Sunday, 7 June 2015

The Sunday Posts 2015/ The Gate Of Hell.


                      
                                                     Over the top, Gallipoli 1915


 Onward led the road again
 Through the sad uncoloured plain
 Under twilight brooding dim,
 And along the utmost rim
 Wall and rampart risen to sight
 Cast a shadow not of night,
 And beyond them seemed to glow
 Bonfires lighted long ago.
 And my dark conductor broke
 Silence at my side and spoke,
 Saying, "You conjecture well:
 Yonder is the gate of hell."

AE Houseman

One hundred years ago yesterday my Grandfather, Sam Robertson, 1/5th Royal Scots Fusiliers and Archibald McKinnon 1/4th Royal Scots Fusiliers, my friends Bruce and Scot Mathieson's great Grandfather, both landed in Gallipoli within a few hours of each other. These men, part of the 52nd Brigade were shelled on the beach for two days before being sent to the firing line on June 9th. By June 13th 4,800 of them were dead or wounded. A lesser known campaign here than the war in Europe, Gallipoli is marked for its brutality and the particularly merciless nature of the terrain and the fighting. The Royal Scots Fusiliers fought in The Battles of Gully Ravine, Achi Baba Nullah, Krithia Nullahs and The evacuation of Helles.

Ambulance, Gully Ravine, Gallipoli

Jan 1916 Evacuated from Gallipoli to Egypt due to severe casualties from combat, disease and harsh weather. Took over defence of the Suez Canal and then engaged in the Palestine Campaign; Fought Battle of Dueidar, The Battle of Romani.

1917
The First Battle of Gaza, The Second Battle of Gaza, The Third Battle of Gaza, Wadi el Hesi, Burqa, El Maghar, The capture of Junction Station, The Battle of Nabi Samweil, The Battle of Jaffa.


April 1918 Embarked for France landing at Marseilles and engaged in various actions on the Western Front including; The Battle of Albert, The Battle of the Scarpe, The Battle of the Drocourt-Queant Line, The Battle of the Canal du Nord, The Final Advance in Artois.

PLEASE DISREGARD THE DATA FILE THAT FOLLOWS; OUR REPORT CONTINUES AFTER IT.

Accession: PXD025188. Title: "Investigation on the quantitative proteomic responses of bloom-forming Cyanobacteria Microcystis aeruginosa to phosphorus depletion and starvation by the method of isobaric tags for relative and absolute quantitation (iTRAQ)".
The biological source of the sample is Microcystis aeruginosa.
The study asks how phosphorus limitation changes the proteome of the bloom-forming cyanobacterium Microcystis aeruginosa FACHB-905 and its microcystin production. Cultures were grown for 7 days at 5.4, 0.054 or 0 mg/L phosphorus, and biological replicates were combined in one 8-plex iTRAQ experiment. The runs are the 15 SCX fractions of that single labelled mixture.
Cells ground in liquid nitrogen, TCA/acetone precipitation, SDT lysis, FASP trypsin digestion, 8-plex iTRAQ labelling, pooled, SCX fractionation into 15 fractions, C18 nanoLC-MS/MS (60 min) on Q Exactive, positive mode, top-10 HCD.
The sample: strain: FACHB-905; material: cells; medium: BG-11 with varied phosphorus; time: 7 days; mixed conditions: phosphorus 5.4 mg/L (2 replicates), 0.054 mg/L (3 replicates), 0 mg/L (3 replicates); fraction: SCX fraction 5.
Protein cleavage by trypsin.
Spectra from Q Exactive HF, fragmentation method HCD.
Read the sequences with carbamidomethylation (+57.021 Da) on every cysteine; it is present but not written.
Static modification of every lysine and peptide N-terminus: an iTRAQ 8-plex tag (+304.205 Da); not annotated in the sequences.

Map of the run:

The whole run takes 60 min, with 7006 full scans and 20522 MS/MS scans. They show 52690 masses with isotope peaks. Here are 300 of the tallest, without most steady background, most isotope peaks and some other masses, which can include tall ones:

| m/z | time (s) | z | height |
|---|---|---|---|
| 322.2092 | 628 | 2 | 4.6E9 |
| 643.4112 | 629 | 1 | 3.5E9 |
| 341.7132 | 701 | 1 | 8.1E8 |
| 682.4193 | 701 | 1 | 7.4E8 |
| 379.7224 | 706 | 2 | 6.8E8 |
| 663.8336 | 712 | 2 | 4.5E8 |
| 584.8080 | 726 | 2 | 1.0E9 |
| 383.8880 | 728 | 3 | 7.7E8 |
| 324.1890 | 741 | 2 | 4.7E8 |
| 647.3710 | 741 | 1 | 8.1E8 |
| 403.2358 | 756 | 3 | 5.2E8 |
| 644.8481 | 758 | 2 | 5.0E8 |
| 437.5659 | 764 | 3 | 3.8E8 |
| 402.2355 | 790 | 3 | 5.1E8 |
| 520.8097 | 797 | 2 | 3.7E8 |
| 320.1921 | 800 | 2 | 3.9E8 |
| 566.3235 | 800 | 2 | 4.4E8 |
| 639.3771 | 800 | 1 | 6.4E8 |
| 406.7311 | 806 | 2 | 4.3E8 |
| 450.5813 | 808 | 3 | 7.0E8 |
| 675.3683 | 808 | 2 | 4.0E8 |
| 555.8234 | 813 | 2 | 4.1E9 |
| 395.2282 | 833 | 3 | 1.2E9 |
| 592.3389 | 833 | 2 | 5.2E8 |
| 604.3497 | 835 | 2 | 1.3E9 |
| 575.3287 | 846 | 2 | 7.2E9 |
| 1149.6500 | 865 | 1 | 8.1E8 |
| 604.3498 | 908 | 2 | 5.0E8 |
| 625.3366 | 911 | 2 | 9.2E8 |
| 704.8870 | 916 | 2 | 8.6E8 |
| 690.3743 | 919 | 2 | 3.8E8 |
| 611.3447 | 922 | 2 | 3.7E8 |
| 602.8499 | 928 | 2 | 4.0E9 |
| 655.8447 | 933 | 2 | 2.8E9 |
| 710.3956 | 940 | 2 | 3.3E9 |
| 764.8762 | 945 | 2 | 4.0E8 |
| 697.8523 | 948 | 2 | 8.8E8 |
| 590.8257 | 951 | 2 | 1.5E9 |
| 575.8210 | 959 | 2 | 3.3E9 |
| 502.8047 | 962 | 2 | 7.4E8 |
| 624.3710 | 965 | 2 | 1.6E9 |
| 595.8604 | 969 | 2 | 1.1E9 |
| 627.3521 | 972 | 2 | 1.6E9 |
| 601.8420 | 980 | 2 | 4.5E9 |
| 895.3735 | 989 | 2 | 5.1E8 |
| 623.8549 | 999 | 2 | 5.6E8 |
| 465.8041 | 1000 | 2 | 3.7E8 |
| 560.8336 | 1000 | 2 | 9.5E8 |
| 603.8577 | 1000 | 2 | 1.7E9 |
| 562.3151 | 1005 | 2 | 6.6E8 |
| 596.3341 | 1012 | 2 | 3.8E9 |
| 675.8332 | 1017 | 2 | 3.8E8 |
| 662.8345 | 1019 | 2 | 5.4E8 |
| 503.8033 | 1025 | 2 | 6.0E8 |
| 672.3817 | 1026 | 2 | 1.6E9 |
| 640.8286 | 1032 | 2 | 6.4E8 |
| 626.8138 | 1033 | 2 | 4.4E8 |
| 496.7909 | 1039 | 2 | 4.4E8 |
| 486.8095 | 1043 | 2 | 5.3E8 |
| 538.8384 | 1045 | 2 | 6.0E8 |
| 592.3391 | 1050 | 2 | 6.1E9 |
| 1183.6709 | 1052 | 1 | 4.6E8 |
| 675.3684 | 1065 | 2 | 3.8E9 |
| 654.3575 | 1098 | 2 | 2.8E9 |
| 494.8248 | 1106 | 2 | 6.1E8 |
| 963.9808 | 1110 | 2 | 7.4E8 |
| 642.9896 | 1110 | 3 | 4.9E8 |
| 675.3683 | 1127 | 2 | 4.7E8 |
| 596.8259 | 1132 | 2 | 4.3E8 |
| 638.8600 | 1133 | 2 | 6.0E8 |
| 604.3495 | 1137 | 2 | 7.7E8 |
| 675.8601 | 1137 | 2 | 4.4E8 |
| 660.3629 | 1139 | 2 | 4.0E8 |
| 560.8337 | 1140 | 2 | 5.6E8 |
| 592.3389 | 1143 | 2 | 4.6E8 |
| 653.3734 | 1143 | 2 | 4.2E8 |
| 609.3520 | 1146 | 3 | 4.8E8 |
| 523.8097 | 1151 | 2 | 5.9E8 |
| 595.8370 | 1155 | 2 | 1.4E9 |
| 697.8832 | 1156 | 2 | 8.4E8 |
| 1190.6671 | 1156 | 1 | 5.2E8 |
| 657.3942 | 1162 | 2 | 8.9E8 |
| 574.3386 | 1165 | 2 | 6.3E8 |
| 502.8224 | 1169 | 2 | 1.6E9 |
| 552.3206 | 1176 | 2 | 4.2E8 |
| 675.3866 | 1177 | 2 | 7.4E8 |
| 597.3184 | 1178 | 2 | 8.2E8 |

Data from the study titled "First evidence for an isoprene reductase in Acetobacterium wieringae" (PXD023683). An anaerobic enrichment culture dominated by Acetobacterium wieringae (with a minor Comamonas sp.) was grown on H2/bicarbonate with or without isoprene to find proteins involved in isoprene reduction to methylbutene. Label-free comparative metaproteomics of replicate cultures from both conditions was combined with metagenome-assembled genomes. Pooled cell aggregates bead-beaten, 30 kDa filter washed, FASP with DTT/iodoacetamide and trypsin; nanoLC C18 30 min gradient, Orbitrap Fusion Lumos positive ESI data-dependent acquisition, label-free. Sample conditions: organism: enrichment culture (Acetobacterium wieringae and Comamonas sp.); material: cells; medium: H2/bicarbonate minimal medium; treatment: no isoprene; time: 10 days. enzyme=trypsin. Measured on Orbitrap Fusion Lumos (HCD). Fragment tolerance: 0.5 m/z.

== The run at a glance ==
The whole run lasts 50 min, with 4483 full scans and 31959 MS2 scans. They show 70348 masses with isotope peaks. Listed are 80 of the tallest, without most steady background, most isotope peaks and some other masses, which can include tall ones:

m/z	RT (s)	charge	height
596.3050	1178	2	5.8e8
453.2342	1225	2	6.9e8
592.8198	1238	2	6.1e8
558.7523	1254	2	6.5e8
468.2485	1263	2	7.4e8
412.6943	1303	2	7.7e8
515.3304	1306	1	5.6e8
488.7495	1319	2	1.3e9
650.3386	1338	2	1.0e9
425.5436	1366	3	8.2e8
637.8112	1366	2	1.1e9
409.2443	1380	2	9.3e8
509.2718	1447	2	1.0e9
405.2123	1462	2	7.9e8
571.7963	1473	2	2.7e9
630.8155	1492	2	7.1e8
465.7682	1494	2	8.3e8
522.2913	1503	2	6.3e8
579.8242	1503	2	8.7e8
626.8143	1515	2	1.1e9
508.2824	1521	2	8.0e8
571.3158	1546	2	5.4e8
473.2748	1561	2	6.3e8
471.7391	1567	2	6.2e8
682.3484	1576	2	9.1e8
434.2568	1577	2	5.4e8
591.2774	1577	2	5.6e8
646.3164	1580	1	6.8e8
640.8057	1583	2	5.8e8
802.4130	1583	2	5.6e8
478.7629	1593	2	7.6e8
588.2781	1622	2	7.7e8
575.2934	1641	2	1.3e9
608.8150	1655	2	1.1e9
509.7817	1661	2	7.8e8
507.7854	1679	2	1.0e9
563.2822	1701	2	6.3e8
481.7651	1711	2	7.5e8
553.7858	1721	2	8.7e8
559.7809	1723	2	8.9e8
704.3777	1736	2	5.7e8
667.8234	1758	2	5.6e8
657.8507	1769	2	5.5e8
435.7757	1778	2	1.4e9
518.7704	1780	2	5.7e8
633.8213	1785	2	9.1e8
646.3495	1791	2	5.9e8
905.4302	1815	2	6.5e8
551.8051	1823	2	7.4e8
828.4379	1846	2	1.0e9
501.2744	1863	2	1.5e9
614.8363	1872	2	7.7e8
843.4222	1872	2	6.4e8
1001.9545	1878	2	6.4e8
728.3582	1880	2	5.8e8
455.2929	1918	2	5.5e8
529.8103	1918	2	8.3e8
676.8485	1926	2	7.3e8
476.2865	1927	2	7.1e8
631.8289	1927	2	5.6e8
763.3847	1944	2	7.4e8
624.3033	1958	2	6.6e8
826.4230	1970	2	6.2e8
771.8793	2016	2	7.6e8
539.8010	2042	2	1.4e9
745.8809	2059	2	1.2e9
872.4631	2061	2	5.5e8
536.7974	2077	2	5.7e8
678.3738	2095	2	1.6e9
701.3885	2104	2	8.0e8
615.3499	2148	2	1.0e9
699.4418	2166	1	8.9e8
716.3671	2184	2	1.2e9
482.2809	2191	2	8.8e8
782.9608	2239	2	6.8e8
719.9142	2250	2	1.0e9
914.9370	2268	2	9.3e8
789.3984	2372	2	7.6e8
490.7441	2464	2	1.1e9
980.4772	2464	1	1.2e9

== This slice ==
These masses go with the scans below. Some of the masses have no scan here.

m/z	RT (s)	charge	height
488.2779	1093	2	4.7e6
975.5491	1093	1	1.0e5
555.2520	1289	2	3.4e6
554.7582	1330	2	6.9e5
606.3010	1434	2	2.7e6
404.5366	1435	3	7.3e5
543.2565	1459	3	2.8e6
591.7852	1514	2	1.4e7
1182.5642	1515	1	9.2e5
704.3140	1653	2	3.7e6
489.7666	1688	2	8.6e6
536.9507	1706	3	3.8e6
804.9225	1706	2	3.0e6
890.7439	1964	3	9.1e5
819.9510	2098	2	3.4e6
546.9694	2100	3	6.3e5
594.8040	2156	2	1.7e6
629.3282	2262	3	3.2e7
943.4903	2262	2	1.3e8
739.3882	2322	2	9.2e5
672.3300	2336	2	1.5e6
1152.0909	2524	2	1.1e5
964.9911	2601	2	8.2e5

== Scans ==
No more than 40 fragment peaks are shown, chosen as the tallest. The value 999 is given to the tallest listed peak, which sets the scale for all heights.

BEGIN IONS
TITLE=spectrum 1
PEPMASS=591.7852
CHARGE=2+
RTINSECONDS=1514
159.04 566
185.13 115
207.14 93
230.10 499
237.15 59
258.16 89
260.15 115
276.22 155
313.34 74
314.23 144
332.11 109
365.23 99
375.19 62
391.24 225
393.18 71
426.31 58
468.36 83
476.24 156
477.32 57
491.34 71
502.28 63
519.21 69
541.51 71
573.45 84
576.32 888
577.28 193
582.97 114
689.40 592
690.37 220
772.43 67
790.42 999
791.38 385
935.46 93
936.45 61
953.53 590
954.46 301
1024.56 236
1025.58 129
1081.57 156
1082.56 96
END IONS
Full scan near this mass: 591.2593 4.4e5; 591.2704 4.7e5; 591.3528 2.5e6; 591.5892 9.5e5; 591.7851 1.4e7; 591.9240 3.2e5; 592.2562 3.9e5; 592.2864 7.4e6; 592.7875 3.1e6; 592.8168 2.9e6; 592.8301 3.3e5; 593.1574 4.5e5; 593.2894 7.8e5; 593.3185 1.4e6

11.11.1918 Ended the war at Jurbise north of Mons, France. 


Both men lived to come home though both were injured, Archie was shipped home from Gallipoli with a bullet wound to the leg. My grandfather, who survived being shot on 3 separate occasions and was returned to the front line each time, left Gallipoli and served in France by the end of the war. At war's end he suffered a decline from the condition then known as 'shell shock'  {now PTSD}  into complete debilitation, intermittent hallucination and nightmares which lasted until his death in 1967.

History neatly records the fighting ended in 1918. Life is rarely so neat.

2 comments:

coastkid said...

Hi Al, i was thinking about our Great Granfather and what he had to experiance 100 years ago this weekend/week, thank you for a lovel post,
We have recently found out his medals are still in the family, on the Mckinnon side,

Cheers,
Bruce

Yamini MacLean said...

Hari OM
I have a particular interest in Gallipoli (from the Australian side of course!), but was most pleased to discover that there is a strong group remembrance here of that awful schemozzle.

I have a cousin who was RAF fighter navigator and served in the Gulf War (the first of the long mistake)... he is now pensioned off with the PTSD. You are so correct. War never ends... Blessings to you for the remembrance. YAM xx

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